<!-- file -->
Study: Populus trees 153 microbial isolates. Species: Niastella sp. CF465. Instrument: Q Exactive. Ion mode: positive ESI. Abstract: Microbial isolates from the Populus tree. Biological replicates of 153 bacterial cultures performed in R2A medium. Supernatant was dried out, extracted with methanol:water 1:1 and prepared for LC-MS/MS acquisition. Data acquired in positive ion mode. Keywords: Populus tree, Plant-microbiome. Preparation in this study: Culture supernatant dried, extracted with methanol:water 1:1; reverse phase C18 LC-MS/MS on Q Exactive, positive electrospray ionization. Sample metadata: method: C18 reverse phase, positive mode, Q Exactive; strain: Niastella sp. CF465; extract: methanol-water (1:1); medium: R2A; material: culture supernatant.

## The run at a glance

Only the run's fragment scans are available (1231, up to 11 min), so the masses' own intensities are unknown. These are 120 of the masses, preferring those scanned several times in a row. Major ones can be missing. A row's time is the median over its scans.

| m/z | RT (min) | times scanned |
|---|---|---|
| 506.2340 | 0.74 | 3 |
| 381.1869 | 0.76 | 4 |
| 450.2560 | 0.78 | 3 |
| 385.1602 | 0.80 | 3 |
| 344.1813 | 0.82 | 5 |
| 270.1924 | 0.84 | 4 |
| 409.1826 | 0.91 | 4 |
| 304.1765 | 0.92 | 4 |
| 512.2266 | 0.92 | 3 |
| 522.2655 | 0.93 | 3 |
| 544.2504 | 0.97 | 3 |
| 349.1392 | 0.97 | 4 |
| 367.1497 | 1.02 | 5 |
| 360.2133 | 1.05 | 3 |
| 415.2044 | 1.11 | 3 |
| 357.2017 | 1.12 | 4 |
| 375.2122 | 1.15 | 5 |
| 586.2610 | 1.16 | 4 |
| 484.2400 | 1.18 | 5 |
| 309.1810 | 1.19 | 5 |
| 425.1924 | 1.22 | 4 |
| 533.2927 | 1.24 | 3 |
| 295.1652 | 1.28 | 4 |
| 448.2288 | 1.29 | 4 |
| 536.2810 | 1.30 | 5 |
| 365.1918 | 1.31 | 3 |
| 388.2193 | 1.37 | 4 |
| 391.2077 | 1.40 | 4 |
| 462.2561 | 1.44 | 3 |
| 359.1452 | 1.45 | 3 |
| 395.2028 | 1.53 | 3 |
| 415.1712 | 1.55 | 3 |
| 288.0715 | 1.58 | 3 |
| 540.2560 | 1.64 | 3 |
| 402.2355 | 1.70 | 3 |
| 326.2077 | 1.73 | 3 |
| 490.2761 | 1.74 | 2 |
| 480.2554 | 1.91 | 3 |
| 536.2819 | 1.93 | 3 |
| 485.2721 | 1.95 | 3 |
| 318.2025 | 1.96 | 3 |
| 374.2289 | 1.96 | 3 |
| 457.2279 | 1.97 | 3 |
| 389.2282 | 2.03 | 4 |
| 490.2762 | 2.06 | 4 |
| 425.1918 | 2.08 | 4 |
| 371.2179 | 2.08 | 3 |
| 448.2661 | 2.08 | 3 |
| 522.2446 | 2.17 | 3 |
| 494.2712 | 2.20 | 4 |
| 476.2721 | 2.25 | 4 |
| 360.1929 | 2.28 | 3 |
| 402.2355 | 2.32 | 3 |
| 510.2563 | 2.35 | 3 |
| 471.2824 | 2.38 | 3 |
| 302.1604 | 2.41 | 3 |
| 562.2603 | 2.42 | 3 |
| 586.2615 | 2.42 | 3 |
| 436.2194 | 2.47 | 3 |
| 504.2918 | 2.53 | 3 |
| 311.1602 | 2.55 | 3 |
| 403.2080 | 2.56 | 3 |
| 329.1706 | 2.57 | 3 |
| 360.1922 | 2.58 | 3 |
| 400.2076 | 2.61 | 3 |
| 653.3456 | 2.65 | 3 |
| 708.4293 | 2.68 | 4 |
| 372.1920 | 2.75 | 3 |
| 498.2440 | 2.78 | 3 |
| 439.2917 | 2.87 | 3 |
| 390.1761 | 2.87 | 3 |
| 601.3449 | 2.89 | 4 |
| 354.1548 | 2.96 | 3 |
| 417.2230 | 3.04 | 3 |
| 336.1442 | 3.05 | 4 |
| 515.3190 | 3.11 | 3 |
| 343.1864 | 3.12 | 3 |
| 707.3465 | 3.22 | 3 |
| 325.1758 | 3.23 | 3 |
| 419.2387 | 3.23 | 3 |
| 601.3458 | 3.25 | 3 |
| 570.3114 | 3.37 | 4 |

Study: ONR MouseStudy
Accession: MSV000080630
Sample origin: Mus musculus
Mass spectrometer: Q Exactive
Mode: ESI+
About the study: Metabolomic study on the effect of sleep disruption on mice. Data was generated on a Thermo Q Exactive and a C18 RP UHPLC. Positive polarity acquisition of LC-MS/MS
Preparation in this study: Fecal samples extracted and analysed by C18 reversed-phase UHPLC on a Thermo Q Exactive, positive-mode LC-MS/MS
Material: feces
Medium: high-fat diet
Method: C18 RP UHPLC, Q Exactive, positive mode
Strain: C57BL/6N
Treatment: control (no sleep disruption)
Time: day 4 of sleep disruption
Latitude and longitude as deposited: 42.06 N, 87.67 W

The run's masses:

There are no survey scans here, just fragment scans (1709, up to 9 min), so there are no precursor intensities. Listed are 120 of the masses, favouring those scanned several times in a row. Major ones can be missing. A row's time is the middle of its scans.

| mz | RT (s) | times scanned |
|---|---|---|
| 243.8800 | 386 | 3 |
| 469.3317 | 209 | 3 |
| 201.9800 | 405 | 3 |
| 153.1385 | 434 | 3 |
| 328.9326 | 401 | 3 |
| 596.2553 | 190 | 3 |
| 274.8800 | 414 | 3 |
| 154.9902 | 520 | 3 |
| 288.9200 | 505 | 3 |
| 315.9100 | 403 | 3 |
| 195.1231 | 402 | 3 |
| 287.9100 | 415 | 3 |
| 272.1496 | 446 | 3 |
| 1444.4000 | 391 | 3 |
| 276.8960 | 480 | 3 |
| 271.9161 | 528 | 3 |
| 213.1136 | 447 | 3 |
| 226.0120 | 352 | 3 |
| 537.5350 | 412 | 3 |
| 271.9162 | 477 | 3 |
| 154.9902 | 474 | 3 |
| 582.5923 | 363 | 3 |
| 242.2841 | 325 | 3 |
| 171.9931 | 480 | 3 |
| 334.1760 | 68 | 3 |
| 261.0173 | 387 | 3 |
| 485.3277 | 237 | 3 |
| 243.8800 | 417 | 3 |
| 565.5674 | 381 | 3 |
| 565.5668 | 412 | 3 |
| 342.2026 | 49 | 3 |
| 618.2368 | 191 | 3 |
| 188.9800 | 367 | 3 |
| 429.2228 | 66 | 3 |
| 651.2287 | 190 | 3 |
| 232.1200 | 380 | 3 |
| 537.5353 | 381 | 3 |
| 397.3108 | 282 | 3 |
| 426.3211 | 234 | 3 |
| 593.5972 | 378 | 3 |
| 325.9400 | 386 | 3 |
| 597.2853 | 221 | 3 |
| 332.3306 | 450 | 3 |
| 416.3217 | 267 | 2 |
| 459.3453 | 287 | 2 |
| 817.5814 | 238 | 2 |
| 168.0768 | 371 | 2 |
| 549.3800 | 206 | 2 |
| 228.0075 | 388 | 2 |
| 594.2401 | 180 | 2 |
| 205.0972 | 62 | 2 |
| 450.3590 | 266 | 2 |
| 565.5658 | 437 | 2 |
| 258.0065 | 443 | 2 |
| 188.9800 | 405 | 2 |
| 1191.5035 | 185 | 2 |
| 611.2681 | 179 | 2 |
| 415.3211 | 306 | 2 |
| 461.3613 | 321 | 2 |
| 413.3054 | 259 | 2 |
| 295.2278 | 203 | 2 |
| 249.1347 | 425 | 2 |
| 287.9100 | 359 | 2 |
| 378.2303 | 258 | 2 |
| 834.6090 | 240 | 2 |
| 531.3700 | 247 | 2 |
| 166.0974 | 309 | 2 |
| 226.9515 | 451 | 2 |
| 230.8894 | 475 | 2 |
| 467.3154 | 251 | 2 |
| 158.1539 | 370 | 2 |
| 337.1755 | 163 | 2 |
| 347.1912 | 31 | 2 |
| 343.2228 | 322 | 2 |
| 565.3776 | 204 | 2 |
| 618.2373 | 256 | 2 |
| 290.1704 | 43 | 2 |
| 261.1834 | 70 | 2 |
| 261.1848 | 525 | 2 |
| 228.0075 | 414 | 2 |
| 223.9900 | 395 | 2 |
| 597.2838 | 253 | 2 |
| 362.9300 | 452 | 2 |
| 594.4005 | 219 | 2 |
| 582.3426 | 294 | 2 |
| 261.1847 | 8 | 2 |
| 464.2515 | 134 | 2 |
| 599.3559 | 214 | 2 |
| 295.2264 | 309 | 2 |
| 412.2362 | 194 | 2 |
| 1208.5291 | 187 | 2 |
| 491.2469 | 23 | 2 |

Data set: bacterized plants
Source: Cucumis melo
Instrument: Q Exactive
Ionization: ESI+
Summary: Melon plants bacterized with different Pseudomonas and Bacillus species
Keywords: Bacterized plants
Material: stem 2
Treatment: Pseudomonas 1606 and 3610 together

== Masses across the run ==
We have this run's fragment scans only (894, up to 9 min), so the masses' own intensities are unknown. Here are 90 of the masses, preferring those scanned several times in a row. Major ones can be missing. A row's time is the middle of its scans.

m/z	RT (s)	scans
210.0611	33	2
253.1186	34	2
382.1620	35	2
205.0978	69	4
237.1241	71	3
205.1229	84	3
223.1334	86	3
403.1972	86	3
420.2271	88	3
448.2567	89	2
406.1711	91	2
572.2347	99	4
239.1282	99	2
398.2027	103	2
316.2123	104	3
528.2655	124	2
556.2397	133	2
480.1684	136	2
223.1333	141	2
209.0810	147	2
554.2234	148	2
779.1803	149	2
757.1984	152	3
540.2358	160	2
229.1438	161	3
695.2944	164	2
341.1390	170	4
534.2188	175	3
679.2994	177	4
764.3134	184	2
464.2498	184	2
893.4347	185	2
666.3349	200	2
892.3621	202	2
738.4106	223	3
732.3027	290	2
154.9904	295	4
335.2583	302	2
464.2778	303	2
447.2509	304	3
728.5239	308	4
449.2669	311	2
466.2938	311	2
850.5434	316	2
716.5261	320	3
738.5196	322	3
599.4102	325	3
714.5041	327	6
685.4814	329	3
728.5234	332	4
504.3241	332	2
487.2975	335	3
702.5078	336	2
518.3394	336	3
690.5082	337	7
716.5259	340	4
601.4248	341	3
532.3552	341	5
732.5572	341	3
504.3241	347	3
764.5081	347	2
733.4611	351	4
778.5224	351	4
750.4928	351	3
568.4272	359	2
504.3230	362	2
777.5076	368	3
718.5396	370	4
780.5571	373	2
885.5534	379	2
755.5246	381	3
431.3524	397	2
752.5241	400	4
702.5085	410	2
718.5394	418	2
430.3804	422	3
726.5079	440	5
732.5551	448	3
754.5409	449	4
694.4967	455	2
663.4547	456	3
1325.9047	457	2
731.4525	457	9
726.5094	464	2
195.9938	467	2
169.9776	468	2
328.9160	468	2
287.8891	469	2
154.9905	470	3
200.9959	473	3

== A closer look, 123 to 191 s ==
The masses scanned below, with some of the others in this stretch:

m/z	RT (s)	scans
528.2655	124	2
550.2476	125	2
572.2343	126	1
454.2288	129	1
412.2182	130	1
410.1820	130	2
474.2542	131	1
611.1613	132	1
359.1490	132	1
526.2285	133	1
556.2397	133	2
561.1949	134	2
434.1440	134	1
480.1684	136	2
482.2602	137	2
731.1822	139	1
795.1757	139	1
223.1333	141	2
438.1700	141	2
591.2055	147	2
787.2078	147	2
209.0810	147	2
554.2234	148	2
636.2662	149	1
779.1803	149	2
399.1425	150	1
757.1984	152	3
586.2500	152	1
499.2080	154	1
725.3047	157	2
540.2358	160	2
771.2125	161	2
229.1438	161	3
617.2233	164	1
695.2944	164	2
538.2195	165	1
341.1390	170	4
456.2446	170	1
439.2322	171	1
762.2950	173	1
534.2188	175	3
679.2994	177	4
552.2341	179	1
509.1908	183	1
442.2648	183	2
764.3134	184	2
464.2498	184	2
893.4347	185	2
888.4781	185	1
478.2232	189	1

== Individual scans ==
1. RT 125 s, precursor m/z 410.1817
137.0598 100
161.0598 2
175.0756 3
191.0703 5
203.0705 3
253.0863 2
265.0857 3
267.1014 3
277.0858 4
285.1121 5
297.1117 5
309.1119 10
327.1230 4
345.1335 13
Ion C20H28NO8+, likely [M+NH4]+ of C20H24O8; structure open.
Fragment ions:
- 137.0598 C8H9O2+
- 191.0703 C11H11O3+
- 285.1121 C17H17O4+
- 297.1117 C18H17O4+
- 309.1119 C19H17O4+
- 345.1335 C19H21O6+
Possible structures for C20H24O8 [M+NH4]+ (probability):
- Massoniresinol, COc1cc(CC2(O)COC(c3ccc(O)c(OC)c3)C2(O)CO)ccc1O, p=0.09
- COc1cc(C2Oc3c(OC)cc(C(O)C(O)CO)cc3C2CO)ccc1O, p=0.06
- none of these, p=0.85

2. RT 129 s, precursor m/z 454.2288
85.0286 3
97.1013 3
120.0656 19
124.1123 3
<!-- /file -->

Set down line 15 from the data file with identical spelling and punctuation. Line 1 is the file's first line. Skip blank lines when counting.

| 522.2655 | 0.93 | 3 |